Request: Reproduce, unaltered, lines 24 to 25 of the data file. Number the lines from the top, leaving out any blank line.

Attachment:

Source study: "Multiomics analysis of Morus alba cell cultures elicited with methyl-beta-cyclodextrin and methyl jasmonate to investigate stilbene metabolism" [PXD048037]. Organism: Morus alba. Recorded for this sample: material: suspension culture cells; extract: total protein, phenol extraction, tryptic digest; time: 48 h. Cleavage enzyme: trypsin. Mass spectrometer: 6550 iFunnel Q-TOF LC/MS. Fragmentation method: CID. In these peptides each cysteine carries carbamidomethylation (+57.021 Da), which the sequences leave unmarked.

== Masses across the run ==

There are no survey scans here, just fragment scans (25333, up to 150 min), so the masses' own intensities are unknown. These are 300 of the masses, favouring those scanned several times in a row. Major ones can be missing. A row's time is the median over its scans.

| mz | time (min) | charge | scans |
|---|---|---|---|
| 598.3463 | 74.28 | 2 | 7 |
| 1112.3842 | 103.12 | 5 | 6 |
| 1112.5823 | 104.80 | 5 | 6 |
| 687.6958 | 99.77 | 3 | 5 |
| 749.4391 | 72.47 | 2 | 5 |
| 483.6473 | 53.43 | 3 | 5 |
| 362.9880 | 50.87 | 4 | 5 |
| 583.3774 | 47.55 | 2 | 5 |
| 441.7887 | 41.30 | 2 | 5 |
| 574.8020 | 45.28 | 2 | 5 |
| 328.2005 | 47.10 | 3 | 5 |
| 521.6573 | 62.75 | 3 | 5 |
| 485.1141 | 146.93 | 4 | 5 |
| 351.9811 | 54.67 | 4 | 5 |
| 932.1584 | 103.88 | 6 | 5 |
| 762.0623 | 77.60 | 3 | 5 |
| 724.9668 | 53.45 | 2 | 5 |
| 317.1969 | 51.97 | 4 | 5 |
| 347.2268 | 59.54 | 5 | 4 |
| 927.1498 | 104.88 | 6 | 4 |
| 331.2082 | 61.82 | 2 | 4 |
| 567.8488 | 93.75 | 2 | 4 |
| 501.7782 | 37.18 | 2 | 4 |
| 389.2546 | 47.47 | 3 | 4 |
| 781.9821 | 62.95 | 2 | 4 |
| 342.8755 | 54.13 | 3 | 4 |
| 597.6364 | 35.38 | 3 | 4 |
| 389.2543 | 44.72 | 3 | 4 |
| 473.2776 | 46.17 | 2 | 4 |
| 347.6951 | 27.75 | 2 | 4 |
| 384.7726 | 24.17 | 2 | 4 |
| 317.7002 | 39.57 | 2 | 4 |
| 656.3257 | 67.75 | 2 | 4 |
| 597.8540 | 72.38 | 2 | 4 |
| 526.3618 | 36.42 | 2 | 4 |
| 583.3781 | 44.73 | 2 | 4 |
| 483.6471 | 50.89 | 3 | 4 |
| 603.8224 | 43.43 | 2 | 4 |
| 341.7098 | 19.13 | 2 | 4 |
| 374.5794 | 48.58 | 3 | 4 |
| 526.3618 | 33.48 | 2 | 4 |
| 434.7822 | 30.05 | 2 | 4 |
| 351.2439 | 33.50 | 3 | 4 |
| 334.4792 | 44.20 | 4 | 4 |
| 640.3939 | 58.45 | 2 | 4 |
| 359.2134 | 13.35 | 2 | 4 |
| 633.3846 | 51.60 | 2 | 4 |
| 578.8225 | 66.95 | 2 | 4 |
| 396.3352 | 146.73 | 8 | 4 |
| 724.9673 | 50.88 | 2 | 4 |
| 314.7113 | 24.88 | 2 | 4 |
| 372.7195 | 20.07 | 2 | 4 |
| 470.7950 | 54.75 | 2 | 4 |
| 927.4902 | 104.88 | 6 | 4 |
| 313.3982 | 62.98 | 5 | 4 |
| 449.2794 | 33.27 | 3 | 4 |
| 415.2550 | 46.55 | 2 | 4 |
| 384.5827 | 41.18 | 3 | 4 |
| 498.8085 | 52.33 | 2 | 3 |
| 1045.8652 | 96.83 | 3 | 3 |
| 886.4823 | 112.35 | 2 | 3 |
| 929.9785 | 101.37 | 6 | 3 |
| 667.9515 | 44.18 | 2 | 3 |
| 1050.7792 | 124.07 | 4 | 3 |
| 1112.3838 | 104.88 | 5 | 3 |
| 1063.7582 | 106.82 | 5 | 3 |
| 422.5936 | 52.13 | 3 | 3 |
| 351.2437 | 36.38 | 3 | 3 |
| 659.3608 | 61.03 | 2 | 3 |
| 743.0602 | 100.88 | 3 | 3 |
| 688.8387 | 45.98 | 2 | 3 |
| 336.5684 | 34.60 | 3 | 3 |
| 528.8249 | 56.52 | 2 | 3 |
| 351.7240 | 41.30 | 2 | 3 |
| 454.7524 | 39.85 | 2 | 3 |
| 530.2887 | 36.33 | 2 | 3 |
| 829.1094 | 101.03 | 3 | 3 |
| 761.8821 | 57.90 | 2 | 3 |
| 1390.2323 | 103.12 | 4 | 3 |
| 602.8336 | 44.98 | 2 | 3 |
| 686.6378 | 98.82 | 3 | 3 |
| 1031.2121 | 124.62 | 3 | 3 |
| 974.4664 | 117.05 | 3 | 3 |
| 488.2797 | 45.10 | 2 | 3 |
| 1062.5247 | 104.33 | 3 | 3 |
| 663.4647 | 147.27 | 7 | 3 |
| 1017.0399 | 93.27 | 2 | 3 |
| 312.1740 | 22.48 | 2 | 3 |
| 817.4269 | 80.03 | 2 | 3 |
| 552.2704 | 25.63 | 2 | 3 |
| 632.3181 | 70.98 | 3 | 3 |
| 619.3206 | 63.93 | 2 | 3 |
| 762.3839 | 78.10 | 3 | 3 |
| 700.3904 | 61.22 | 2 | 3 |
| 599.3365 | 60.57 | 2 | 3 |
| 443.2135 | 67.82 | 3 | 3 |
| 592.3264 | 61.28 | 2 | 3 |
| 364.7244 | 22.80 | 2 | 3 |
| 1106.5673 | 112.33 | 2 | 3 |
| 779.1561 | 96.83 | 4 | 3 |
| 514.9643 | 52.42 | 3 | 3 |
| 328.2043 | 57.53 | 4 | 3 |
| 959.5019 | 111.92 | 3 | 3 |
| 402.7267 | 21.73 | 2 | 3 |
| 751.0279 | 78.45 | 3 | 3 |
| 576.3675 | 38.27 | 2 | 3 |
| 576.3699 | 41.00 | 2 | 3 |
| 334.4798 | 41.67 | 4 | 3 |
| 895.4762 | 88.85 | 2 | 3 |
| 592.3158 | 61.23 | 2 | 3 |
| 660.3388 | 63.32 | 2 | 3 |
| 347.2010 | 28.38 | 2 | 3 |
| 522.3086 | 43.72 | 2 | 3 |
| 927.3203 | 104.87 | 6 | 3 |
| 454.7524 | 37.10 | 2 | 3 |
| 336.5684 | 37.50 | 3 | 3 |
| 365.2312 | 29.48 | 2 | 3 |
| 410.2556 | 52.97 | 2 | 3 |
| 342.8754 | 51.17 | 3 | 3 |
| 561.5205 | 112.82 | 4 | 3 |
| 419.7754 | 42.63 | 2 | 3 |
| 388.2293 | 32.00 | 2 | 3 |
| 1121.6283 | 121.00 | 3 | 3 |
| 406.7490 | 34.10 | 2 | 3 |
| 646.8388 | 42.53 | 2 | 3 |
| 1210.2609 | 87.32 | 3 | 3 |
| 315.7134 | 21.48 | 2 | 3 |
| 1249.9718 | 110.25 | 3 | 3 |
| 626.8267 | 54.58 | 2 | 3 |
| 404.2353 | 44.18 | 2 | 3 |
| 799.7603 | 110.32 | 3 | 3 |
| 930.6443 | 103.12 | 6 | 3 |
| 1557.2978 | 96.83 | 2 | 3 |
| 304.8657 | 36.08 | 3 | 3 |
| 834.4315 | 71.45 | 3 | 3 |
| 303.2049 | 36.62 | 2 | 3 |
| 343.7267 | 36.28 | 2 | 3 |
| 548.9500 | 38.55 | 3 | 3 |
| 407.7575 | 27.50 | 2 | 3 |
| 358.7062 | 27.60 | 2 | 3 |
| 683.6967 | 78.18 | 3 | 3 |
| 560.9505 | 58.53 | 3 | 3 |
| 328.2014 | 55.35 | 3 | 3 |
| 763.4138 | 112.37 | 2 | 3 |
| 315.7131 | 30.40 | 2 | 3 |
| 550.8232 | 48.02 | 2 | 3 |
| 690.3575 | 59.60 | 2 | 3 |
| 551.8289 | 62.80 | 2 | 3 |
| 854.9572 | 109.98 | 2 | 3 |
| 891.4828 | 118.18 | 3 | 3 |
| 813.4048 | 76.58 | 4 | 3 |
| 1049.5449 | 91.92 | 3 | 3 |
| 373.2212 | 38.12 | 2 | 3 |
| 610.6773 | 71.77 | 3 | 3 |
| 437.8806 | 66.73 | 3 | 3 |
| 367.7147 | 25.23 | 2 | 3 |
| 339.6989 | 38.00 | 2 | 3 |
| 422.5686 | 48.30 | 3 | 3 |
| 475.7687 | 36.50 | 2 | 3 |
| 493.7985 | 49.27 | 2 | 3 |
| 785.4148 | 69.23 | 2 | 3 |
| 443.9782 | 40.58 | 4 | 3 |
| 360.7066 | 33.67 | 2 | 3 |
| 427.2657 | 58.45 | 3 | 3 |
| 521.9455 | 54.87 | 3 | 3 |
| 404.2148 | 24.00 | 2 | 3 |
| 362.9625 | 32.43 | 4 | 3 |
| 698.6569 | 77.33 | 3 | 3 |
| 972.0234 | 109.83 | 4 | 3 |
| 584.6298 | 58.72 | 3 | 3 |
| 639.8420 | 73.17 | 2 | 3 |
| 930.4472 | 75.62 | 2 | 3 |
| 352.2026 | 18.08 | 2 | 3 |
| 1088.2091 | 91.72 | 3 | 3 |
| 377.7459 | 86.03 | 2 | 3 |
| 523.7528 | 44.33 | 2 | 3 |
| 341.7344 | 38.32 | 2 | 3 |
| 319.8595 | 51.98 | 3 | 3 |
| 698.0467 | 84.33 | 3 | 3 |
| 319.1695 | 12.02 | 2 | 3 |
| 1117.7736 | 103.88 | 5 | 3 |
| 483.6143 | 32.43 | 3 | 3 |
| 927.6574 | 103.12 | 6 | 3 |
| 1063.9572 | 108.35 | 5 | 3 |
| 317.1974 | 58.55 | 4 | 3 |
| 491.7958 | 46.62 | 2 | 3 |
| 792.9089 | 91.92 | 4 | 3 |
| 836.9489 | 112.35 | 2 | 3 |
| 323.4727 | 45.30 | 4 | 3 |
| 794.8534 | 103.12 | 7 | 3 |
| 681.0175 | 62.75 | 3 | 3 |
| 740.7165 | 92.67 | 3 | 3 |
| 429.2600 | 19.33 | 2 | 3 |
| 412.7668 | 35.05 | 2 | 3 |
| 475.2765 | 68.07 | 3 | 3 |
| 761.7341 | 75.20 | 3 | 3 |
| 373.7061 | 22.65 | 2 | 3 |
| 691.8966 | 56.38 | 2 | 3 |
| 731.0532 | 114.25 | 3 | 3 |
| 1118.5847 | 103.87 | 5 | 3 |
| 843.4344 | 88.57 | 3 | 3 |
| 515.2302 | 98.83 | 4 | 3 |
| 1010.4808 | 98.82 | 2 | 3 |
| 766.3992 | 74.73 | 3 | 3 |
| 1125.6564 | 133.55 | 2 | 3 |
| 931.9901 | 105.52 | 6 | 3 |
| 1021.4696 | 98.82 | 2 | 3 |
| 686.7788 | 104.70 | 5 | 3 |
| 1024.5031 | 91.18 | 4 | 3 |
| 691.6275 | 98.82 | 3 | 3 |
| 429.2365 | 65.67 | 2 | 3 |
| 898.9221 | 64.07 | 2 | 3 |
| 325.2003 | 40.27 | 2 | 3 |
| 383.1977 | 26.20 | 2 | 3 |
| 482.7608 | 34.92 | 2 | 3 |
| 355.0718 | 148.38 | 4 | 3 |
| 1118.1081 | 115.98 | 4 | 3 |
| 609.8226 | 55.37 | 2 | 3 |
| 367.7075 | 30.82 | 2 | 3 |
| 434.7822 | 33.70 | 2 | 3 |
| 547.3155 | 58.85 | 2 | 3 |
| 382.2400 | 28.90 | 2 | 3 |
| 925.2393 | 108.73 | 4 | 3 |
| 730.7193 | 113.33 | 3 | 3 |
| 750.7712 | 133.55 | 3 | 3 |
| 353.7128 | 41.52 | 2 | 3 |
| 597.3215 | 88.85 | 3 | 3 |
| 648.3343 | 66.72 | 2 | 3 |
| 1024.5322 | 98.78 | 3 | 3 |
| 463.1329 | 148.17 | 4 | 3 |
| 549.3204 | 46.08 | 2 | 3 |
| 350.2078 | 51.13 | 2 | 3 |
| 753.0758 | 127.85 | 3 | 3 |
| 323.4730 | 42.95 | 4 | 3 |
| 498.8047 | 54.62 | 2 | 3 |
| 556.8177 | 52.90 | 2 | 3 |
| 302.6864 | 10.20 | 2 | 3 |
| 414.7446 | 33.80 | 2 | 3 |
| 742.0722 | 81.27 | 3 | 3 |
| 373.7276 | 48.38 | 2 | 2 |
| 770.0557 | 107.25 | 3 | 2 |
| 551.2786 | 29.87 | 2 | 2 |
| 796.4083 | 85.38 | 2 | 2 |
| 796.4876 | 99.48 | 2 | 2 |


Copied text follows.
| 347.2268 | 59.54 | 5 | 4 |
| 927.1498 | 104.88 | 6 | 4 |